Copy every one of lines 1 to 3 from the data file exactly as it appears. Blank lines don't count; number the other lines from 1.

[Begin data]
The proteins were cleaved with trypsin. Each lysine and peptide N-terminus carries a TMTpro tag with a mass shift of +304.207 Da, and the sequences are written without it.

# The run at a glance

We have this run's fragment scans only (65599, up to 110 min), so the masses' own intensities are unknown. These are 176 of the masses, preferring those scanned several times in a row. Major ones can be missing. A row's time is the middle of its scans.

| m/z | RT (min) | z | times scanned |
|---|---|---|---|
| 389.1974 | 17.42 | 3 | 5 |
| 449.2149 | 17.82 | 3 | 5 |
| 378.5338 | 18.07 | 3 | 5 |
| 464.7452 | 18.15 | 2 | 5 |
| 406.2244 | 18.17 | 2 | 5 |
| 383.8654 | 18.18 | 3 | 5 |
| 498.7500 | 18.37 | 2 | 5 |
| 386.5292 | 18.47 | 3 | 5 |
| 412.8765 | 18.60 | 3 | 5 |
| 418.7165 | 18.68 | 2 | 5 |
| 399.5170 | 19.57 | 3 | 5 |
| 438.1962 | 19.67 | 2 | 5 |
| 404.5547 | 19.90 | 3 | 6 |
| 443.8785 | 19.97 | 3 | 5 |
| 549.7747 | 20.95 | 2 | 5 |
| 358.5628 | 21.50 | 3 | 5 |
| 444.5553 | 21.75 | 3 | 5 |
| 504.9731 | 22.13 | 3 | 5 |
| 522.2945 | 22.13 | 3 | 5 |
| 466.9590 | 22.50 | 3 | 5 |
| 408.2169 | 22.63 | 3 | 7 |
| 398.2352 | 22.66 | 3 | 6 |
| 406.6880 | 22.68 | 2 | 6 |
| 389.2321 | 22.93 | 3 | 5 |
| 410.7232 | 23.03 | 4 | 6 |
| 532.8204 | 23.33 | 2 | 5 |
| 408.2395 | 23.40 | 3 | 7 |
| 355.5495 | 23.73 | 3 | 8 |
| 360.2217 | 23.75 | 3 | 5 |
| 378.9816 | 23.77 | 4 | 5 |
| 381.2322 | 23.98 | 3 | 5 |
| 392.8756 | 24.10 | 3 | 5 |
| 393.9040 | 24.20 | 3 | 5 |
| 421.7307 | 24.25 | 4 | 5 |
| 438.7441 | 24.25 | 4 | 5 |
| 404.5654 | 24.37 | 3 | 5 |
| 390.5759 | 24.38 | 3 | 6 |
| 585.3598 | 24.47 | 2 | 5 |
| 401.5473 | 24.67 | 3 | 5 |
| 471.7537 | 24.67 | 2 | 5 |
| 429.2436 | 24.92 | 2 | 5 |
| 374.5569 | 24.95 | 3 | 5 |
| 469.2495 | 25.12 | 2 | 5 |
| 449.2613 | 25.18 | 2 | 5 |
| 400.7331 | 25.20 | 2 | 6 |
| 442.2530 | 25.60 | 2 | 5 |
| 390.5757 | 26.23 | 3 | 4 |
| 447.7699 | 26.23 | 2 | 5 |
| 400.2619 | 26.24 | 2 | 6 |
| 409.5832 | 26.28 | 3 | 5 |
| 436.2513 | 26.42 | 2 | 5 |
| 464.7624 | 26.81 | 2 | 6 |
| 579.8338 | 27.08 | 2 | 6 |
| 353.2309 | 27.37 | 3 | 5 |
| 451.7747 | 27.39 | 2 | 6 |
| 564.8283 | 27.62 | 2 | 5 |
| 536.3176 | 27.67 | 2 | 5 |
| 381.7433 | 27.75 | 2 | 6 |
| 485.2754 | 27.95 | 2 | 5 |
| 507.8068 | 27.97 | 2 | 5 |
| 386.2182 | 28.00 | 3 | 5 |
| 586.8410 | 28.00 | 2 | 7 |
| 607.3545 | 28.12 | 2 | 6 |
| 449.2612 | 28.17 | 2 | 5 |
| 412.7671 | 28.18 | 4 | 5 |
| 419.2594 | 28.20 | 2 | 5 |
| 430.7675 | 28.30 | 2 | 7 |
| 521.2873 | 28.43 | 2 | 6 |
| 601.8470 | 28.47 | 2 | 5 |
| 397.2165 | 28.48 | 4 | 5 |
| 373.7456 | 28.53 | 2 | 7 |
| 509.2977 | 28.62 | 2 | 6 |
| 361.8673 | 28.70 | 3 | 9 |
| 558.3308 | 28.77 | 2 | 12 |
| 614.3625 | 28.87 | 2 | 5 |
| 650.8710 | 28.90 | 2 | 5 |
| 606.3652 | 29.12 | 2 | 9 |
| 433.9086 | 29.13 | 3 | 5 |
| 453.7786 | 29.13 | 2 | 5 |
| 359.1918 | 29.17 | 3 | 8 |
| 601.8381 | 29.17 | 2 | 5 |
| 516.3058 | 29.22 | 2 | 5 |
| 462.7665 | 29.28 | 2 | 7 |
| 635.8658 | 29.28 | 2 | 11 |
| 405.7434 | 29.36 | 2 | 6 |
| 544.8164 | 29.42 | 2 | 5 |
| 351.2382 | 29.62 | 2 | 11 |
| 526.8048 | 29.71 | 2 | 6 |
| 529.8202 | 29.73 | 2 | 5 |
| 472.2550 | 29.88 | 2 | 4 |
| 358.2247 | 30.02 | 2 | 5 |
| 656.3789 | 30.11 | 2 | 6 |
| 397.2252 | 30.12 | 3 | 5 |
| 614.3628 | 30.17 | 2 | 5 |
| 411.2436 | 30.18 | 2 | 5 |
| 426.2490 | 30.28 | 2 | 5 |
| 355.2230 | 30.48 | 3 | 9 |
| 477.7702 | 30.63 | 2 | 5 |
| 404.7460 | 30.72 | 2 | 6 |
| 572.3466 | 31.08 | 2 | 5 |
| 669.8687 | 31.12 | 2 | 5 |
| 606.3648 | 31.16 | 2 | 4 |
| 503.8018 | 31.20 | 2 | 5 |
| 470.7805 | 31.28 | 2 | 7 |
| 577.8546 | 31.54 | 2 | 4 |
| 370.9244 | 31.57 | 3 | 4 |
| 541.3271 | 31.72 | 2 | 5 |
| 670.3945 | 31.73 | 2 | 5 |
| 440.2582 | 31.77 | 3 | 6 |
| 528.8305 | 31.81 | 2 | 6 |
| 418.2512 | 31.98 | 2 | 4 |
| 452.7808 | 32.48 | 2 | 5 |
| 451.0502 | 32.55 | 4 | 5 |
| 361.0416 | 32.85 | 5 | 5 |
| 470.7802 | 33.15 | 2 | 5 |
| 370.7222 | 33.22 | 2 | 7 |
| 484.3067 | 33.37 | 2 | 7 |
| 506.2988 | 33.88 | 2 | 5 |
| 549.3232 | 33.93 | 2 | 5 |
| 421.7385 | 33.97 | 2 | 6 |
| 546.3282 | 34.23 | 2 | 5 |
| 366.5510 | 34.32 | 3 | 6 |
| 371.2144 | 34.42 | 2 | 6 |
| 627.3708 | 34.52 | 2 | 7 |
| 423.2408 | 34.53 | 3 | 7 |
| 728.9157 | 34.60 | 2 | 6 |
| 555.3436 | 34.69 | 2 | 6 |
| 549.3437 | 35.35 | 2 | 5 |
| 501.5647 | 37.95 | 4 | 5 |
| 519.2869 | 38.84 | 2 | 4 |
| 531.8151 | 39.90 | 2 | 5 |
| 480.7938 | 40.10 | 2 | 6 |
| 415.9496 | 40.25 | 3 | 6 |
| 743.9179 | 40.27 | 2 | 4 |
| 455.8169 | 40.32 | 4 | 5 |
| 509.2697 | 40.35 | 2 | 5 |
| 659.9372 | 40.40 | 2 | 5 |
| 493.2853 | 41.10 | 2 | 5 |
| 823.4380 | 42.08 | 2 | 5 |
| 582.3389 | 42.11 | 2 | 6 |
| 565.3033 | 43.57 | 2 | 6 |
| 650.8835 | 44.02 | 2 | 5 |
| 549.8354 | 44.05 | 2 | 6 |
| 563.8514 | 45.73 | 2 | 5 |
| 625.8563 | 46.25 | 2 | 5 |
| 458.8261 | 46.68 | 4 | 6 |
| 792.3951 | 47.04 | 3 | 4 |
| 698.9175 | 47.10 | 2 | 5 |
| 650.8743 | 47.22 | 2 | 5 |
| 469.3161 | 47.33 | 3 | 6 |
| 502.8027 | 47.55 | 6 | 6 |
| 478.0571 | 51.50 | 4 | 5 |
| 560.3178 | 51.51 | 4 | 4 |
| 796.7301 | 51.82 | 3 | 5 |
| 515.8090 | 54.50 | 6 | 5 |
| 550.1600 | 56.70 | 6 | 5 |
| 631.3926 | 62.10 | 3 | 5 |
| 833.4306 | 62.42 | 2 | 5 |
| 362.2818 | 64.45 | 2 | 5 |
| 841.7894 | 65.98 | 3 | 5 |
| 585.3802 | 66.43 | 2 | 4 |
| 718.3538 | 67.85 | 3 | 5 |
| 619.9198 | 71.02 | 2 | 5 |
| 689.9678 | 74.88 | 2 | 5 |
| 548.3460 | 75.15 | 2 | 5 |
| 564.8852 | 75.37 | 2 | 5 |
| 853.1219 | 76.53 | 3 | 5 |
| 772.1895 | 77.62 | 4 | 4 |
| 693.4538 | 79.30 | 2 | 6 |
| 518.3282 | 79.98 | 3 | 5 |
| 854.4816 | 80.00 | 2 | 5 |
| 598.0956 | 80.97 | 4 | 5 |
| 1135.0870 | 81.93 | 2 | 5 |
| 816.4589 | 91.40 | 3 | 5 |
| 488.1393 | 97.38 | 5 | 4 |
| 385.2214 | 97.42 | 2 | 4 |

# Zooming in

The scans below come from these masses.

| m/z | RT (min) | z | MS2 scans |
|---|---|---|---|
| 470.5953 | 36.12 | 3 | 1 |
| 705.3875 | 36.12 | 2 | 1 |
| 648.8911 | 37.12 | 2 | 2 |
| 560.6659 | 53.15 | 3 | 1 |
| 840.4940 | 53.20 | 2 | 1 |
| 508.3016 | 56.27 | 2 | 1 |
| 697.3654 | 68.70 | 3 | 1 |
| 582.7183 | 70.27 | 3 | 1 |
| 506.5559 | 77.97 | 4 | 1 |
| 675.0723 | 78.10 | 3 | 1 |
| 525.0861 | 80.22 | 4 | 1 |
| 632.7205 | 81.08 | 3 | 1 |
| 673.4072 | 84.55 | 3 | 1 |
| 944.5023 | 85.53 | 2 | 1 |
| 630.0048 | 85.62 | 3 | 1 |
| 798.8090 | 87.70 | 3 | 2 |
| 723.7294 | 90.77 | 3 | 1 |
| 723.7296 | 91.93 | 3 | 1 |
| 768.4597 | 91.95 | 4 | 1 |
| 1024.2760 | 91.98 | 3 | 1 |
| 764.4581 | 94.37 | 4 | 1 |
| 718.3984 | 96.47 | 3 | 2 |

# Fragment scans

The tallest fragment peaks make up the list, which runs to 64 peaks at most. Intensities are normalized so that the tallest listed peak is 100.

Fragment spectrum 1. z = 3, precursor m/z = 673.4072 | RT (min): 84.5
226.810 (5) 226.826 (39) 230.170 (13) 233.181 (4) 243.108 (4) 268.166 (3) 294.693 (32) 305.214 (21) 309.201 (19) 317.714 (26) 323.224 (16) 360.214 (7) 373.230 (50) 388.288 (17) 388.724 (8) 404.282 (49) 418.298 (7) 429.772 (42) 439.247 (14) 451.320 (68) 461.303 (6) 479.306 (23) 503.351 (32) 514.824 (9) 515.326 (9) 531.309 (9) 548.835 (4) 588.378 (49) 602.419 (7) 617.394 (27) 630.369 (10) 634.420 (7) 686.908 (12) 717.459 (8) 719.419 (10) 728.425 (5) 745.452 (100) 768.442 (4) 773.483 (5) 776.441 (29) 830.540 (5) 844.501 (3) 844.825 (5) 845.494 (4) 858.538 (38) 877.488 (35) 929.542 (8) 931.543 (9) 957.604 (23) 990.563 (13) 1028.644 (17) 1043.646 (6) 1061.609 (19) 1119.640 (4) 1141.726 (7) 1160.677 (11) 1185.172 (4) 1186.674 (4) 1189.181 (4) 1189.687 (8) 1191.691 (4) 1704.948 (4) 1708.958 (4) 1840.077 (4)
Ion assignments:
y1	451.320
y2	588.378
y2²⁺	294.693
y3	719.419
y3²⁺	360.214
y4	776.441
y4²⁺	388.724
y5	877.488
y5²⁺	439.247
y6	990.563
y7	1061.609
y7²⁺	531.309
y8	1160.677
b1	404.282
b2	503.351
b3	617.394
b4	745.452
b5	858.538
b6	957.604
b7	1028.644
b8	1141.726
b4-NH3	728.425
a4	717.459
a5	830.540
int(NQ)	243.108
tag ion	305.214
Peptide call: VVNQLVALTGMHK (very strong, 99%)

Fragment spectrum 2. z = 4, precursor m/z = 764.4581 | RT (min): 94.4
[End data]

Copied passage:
The proteins were cleaved with trypsin. Each lysine and peptide N-terminus carries a TMTpro tag with a mass shift of +304.207 Da, and the sequences are written without it.

# The run at a glance

We have this run's fragment scans only (65599, up to 110 min), so the masses' own intensities are unknown. These are 176 of the masses, preferring those scanned several times in a row. Major ones can be missing. A row's time is the middle of its scans.